PS3 Folding@Home Project is Honored in Japan

Are you Folding @ Home?

If you’re a PlayStation 3 owner, why not contribute your unused processing cycles to Stanford University’s ongoing research project into protein folding? 

You’ll be helping to wipe out diseases like cystic fibrosis, Alzheimer’s and cancer, of course, and who can say no to that? But you’ll also be showing off your good taste. Folding @ Home, you see, has been honored with the Good Design Gold Award for 2008 by the Japanese Ministry of International Trade and Industry.

From the judges:

Analysis of proteins for the purpose of shedding light on diseases is just one example of solution design for social issues, a stance that indicates the direction that design should take in the future. Motivating the people who will be involved in these studies will be the key to success, but the program functions well as an idea for making participation in this project visible on a global scale.

Via: Kotaku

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  1. 0
    Doomsong says:

    Well I guess they had to find SOMETHING to do with a PS3 other than play little big planet… that is until they finaly incorporate that toaster in the PS4

    "Those who would give up essential Liberty, to purchase a little temporary Safety, deserve neither Liberty nor Safety" – Benjamin Franklin

  2. 0
    SeanB says:

    assuming you just install both the programs with default settings, both would generaly fight over idle processing cycles, whichever has less downtime (hard drive read/writes) would probably get the most done.

    The other optoin would be to install one to use idle processor cycles, and make another one slightly higher priority. Both would still stay out of the way of your regular computer use, but one would get more done than the other (probably a 50:1 ratio)

    However, since you have a multicore processor, you could run both. With some advanced settings, you could give each program access to diferent cores.

    I recomend picking one, and sticking with it though (folding is medical research, seti is searching for alien chatter which may not have even reached us yet)

  3. 0
    SeanB says:

    YES YES YES. Please do!

    even the cores of your computer that you DO normally use can be devoted to the program, they’l only take the cycles you dont use for another program. Think about the few seconds it took to read this line. your comptuer did nothing. Millions of calculations per second….wasted.

  4. 0
    E. Zachary Knight says:

    Yes, Folding@home is available for PCs and the PS3. Great app if you want to help out. For Sci and Sci-fi fans, there is also SETI@home. But its not available for the PS3.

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  5. 0
    HungryHungryHomer says:

    Huh… I can see the next commercial blitz.


    "Unlock the mysteries of life…  From the comfort of your own living room! Buy a PS3, and let God’s great work lay bare before ye!"


  6. 0
    SeanB says:

    Seti@home and Folding@home are both examples of distributed networking projects. Both have overwhelming amounts of data to crunch, so much that the largest super-computer would still take an unreasonable amount of time to finish it.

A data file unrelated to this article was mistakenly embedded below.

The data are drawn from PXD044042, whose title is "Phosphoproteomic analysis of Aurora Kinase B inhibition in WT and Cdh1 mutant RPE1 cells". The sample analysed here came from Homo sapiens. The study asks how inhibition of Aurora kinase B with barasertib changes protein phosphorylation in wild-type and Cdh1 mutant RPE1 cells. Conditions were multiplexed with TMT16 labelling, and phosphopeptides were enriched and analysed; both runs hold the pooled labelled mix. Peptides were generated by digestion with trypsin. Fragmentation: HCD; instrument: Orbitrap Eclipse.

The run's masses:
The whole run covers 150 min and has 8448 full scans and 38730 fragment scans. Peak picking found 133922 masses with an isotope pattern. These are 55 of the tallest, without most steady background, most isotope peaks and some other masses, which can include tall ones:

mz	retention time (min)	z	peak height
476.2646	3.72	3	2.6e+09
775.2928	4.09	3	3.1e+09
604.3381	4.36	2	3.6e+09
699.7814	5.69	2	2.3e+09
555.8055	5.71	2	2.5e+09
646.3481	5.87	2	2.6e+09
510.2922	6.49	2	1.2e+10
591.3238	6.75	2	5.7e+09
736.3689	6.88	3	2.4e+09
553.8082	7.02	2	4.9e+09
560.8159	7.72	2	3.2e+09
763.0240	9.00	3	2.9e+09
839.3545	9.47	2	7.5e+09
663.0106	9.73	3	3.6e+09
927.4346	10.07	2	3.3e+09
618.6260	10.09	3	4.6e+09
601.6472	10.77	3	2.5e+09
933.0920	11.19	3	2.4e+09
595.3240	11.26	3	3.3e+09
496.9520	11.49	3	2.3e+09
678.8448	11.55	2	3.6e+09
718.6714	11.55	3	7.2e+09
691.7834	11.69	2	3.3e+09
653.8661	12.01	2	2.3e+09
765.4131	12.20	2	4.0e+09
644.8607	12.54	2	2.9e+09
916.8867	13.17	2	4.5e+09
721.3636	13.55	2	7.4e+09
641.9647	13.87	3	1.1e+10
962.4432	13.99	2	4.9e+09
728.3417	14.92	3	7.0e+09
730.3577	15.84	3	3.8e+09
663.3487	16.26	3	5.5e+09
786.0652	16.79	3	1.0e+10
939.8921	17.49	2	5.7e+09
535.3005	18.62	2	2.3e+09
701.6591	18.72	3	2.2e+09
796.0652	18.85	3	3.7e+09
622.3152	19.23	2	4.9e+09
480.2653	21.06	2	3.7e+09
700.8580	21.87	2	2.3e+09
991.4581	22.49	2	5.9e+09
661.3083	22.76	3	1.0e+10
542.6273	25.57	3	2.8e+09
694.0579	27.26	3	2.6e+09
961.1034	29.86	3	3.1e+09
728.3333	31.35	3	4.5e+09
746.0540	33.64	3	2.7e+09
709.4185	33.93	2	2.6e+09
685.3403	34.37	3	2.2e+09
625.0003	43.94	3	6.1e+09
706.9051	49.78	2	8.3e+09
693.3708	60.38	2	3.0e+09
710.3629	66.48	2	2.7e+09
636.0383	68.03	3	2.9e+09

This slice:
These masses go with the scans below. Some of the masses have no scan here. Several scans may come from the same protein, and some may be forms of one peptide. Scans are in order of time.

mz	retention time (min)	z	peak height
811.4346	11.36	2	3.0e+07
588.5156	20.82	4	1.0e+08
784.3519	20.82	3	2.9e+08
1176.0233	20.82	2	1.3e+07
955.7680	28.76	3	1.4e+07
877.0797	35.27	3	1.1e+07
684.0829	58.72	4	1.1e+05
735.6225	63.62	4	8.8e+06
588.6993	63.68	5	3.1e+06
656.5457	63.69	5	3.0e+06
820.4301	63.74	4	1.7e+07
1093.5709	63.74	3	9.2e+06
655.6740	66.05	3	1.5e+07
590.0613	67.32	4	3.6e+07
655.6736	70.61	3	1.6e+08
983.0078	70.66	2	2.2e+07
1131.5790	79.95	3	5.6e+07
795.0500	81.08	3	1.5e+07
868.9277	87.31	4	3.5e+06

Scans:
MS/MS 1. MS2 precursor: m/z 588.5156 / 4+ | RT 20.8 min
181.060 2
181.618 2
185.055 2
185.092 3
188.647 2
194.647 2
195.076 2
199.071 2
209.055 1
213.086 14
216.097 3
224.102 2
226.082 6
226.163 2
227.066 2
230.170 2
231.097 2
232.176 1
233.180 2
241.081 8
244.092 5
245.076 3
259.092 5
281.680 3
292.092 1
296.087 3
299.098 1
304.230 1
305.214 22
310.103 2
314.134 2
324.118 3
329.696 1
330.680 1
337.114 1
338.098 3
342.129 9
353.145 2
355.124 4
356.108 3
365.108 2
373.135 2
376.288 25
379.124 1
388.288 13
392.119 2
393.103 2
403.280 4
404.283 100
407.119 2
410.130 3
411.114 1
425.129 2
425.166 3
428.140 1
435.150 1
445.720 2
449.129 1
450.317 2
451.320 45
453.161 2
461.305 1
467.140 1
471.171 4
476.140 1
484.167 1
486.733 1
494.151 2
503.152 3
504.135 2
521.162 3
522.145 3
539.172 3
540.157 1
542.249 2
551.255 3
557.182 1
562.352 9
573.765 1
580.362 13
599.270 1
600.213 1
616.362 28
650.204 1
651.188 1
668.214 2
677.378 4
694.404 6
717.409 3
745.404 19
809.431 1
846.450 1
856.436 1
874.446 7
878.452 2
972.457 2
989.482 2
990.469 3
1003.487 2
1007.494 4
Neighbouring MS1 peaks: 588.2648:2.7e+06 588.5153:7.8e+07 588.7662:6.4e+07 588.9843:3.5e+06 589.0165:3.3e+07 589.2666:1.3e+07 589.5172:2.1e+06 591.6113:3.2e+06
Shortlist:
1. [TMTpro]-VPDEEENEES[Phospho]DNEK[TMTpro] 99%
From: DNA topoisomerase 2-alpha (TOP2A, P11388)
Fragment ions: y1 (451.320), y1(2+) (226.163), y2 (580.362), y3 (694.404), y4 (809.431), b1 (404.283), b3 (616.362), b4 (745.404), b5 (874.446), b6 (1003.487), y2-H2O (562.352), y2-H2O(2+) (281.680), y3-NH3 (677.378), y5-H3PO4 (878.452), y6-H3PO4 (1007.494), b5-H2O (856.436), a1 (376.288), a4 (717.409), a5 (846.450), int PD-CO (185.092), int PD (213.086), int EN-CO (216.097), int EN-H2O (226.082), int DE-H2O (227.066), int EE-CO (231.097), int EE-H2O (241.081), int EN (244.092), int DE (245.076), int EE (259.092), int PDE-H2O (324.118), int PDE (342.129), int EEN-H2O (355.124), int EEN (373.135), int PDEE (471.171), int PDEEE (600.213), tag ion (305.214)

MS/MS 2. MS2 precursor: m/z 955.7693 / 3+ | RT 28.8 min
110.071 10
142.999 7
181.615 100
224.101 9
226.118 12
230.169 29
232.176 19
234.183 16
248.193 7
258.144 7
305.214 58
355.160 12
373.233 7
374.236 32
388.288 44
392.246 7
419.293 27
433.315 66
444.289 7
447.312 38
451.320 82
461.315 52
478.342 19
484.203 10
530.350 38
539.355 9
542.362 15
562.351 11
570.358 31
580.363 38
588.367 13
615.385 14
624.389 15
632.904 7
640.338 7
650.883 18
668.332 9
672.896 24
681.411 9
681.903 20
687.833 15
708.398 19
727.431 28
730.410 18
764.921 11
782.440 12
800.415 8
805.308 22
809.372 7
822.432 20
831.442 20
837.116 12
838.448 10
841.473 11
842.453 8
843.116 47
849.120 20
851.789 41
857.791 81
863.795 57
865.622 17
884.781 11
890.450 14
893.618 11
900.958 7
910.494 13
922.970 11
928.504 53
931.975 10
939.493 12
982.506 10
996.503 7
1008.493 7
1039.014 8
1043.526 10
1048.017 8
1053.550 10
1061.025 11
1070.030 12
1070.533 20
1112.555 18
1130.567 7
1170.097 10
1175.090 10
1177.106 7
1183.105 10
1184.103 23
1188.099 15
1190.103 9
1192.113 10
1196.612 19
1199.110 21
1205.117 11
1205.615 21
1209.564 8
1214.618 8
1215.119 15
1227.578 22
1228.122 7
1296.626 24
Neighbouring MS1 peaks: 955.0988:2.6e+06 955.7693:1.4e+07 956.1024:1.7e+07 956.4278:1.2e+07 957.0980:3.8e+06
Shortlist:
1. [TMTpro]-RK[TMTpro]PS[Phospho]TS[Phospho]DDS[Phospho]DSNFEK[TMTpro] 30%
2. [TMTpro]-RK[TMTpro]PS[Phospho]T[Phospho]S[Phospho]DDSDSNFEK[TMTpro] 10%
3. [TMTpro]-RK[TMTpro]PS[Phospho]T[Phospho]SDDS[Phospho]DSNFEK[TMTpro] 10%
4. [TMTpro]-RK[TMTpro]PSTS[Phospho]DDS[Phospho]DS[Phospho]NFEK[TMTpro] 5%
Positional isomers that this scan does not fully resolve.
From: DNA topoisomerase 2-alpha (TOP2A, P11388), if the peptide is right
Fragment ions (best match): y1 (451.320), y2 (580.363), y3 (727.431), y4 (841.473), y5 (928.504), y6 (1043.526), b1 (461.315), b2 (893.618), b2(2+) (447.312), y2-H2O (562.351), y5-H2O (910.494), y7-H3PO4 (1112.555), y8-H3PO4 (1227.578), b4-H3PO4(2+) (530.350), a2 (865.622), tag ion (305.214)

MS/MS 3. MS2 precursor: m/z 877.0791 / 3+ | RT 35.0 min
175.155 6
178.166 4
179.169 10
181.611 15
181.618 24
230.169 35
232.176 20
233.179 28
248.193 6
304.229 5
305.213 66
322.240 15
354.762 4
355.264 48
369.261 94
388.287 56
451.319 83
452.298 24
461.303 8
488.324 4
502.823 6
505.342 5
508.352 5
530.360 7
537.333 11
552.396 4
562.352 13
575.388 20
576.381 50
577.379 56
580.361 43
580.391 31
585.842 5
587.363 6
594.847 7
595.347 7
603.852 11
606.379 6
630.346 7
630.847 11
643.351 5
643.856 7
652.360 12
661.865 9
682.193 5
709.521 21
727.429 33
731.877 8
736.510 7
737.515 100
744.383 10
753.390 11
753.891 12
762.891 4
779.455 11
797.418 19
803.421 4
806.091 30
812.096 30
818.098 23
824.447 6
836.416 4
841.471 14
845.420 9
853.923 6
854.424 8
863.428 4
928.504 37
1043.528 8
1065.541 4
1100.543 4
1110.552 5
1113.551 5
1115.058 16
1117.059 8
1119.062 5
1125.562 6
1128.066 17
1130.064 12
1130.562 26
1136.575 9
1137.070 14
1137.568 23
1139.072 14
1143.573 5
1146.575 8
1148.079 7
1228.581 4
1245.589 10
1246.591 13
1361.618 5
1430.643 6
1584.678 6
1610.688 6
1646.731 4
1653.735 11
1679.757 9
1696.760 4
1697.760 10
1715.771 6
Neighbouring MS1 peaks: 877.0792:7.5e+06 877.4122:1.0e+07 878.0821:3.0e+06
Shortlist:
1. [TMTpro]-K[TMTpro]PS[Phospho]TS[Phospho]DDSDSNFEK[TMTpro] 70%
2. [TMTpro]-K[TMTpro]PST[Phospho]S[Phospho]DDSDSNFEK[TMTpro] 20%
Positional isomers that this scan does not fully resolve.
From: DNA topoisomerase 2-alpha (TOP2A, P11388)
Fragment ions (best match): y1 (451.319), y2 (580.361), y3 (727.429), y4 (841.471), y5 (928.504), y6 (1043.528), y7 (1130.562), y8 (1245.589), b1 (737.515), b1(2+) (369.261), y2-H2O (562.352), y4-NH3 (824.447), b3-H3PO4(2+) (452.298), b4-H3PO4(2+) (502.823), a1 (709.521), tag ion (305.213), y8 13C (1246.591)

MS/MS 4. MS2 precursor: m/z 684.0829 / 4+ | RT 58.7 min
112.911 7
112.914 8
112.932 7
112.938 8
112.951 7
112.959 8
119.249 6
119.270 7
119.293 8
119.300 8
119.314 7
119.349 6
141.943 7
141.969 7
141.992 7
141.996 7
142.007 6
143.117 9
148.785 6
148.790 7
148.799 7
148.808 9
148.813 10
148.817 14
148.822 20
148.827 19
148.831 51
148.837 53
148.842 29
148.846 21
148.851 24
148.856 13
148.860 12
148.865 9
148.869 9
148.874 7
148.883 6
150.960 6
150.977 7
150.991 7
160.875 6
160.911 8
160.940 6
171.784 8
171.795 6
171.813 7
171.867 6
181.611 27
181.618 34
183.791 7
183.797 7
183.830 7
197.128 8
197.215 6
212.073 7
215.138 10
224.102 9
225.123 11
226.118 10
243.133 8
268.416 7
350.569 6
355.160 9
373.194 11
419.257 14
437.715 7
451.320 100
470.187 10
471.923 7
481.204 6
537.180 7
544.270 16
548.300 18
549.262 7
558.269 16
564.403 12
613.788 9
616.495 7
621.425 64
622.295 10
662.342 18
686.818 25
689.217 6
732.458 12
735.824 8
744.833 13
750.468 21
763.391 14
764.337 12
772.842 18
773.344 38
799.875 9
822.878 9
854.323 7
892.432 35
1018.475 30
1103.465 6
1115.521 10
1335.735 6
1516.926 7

Distributed projects take that data, divide it into managable chunks, and distribute it amongts members. Some projects involve hundreds of thousands of computers worldwide. For many many years i helped work on "optimal golumn rulers", which were math challenges who’se results could help align satelite arrays. the data generated by Folding@home is used to analyze protein makups (protiens are the basic buildingblock of all life). seti@home analyzes chunks of radio-data collected from space. It analyzes it looking for patterns. Something a single computer could never do (there’s just toooo much data)

    what’s amazing is that distributed computing projects run in the background on your computer. Unless your doing something pretty major on your computer, it’s doubtfull your using more than 1% of the available processing power. For example, while i write this i have IE, my virus scanners, an MP3 Player, and utorrent seeding 31 different files. I’m still not using more than a few percent of my processor.

    Imagine that, now across about 300 million computers worldwide. That’s a LOT of wasted computer cycles. If we could harness all of that wasted processing time for a single task…..? well lets just say you should have one running. Wether you look for ET, or help cure cancer, it costs you nothing.

    And when flip on a game, try to render a video, or start doing anything that uses just a little bit more processing power? seti, folding,, or whichever program you have running, it just goes dormant until your done. Your programs are ALWAYS held at a higher priority than it.

    Hope that explains it :)

  7. 0
    zel says:

    yes except the return on investment will probably occur sooner than SETI. I used to run it on my PS3 but I got tired of my PS3 running all the time, I like to turn it off when not in use.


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  8. 0
    Dragunov765 says:


    I thought video games were evil!  Something like this might actually convince people to buy more consoles!  The evil will spread!


    The evil will spread!


    Ok.  I’m better now…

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